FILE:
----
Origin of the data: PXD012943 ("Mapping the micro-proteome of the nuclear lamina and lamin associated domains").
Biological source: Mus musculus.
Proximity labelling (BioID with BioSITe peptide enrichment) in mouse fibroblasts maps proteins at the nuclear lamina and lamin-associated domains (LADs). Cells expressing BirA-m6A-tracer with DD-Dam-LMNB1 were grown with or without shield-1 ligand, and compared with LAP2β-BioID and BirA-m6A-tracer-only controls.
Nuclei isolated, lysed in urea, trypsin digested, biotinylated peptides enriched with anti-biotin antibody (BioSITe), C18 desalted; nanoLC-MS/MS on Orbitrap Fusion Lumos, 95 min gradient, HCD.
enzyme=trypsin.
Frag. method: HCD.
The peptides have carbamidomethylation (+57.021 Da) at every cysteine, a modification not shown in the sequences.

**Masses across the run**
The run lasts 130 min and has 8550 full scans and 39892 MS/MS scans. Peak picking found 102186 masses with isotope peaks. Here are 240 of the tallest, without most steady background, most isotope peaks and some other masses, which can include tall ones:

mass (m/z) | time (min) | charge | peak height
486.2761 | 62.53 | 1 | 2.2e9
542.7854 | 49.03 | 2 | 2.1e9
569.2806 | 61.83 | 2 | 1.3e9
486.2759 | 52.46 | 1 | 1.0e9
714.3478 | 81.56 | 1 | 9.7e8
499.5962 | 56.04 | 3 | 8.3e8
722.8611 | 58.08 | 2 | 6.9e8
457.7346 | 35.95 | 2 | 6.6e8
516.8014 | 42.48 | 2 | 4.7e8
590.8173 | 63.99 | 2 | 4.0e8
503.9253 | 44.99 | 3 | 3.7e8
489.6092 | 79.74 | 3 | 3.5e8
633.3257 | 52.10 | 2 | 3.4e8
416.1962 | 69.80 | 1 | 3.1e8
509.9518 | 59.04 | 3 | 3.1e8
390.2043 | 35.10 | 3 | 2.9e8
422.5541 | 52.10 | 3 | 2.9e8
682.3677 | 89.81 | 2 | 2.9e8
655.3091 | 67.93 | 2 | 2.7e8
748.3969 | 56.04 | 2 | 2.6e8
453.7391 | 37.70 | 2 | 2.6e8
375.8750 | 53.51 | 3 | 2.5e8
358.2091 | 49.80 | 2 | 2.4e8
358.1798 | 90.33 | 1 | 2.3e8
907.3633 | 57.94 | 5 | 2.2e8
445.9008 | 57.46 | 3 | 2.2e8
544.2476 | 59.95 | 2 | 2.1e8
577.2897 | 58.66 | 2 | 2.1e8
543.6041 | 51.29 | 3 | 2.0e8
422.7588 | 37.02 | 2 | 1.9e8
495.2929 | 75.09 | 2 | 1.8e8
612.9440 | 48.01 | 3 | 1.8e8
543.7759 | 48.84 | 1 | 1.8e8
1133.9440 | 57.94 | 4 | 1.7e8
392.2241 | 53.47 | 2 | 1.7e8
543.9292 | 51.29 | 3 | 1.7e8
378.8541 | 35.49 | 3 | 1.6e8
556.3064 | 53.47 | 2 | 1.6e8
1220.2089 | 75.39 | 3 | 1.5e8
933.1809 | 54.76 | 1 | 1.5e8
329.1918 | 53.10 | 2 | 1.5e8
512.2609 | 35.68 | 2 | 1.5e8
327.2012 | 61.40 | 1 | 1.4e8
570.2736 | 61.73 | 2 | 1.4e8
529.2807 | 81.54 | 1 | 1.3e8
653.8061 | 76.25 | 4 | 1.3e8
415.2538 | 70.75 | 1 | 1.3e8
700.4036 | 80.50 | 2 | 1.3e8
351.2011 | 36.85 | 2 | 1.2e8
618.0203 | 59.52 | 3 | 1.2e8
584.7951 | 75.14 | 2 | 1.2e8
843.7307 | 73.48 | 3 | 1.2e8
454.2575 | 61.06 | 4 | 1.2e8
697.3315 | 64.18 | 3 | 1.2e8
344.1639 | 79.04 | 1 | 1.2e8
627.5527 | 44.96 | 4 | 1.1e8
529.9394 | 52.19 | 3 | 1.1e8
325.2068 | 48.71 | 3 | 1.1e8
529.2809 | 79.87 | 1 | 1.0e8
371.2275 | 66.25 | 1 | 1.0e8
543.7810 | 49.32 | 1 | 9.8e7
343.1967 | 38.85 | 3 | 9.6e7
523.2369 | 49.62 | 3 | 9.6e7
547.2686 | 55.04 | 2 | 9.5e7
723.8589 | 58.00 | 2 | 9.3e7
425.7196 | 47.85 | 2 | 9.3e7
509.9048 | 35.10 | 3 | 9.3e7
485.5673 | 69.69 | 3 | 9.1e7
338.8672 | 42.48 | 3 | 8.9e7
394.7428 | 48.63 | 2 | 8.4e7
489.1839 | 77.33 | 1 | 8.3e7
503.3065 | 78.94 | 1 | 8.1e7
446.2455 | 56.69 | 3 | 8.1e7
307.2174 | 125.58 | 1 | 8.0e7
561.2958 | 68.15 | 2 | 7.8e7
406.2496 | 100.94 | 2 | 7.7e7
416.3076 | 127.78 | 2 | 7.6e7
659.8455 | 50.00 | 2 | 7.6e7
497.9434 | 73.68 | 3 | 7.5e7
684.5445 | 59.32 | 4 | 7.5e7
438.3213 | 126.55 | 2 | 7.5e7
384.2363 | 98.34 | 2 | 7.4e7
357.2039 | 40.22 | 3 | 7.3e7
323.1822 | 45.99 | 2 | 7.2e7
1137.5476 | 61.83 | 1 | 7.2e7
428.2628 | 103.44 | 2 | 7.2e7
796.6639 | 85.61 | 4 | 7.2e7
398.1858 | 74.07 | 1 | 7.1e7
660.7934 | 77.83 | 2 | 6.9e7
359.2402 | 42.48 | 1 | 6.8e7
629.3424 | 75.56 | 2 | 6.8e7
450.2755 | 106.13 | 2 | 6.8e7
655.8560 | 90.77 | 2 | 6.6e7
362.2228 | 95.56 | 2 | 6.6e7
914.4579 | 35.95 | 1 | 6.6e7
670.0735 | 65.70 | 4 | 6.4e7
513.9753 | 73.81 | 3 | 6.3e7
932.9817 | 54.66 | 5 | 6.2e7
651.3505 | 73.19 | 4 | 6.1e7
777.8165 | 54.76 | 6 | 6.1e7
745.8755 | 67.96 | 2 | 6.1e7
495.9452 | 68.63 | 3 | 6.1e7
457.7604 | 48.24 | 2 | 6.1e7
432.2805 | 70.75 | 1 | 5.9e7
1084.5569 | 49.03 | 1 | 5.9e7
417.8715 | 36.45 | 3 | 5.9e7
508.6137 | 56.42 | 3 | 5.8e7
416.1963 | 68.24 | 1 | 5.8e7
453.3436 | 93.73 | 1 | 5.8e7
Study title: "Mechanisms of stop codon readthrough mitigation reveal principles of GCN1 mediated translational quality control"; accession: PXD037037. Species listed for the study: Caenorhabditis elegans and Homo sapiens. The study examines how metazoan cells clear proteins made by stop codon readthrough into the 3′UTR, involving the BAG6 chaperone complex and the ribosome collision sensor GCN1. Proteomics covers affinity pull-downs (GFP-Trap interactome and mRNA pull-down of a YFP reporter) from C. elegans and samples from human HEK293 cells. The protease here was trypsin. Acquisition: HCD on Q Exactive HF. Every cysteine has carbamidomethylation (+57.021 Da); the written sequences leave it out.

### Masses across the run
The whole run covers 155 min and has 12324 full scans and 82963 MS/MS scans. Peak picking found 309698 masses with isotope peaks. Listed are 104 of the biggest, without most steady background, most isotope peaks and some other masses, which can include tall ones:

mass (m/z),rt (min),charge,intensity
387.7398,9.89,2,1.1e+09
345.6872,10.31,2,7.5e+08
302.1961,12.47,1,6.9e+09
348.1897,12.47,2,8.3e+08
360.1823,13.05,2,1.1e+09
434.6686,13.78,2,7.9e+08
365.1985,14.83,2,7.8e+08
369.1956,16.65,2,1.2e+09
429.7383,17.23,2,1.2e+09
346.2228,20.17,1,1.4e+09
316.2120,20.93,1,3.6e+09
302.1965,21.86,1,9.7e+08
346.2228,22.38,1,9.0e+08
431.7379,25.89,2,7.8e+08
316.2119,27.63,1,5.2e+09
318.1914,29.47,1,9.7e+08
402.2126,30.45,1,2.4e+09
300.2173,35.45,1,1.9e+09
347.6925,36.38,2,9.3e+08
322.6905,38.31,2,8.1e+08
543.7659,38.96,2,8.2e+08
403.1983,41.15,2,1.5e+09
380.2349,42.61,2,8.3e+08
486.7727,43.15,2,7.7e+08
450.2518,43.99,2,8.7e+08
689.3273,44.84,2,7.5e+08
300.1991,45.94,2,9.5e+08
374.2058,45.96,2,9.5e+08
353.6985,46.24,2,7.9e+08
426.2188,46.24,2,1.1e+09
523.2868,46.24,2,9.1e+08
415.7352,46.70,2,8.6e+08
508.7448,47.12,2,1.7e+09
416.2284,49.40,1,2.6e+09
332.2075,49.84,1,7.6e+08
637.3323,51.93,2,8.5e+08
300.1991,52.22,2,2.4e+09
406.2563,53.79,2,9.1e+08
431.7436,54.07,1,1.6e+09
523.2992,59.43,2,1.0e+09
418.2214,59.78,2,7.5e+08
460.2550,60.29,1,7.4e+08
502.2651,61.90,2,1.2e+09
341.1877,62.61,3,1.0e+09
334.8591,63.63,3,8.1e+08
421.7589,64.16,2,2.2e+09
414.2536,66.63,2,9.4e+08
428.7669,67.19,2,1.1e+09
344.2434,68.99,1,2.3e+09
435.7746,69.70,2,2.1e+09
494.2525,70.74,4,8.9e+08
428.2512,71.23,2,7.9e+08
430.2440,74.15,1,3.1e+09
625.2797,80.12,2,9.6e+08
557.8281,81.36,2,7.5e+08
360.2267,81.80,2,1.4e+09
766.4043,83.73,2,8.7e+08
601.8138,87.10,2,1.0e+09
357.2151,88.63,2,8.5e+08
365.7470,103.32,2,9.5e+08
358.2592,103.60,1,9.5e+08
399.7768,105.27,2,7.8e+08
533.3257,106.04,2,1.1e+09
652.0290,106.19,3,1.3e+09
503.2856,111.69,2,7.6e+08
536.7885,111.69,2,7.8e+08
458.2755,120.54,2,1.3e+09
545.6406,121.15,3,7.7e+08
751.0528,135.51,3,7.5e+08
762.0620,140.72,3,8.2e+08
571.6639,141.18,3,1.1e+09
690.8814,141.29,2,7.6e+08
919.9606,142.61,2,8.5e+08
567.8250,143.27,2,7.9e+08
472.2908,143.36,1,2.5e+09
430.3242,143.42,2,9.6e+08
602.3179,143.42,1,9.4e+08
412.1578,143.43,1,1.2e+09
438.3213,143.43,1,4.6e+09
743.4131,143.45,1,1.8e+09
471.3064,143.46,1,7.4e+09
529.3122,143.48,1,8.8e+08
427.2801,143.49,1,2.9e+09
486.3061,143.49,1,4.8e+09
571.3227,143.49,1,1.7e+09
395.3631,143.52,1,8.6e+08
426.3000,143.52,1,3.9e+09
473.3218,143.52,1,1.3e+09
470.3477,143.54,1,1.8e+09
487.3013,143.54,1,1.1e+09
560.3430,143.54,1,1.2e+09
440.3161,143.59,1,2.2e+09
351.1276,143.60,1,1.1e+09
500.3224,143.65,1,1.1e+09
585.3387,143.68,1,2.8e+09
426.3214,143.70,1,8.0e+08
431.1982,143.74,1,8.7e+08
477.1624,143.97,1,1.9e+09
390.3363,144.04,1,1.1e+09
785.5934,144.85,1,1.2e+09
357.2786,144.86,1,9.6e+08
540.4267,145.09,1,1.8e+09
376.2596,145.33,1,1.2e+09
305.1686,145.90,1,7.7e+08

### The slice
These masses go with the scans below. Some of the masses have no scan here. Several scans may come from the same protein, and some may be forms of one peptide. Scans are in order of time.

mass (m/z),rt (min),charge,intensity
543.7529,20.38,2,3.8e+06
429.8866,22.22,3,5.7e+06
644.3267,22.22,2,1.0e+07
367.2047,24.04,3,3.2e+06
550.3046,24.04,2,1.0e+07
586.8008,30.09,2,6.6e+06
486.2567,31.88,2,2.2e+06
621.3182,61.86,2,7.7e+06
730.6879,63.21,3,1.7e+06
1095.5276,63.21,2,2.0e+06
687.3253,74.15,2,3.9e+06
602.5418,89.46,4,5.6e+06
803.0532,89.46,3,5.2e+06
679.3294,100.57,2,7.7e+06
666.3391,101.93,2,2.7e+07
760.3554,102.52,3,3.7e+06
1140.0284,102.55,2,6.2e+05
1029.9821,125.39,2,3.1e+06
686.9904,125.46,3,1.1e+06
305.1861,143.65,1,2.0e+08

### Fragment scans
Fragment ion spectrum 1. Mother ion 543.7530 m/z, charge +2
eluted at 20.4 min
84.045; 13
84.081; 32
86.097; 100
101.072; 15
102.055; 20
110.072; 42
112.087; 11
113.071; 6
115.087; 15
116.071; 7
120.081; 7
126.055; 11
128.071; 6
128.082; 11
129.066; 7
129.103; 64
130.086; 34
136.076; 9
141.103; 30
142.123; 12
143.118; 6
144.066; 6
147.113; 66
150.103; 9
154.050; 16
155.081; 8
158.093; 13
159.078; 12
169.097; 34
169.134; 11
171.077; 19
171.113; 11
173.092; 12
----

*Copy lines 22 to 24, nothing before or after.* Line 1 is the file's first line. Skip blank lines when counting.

489.6092 | 79.74 | 3 | 3.5e8
633.3257 | 52.10 | 2 | 3.4e8
416.1962 | 69.80 | 1 | 3.1e8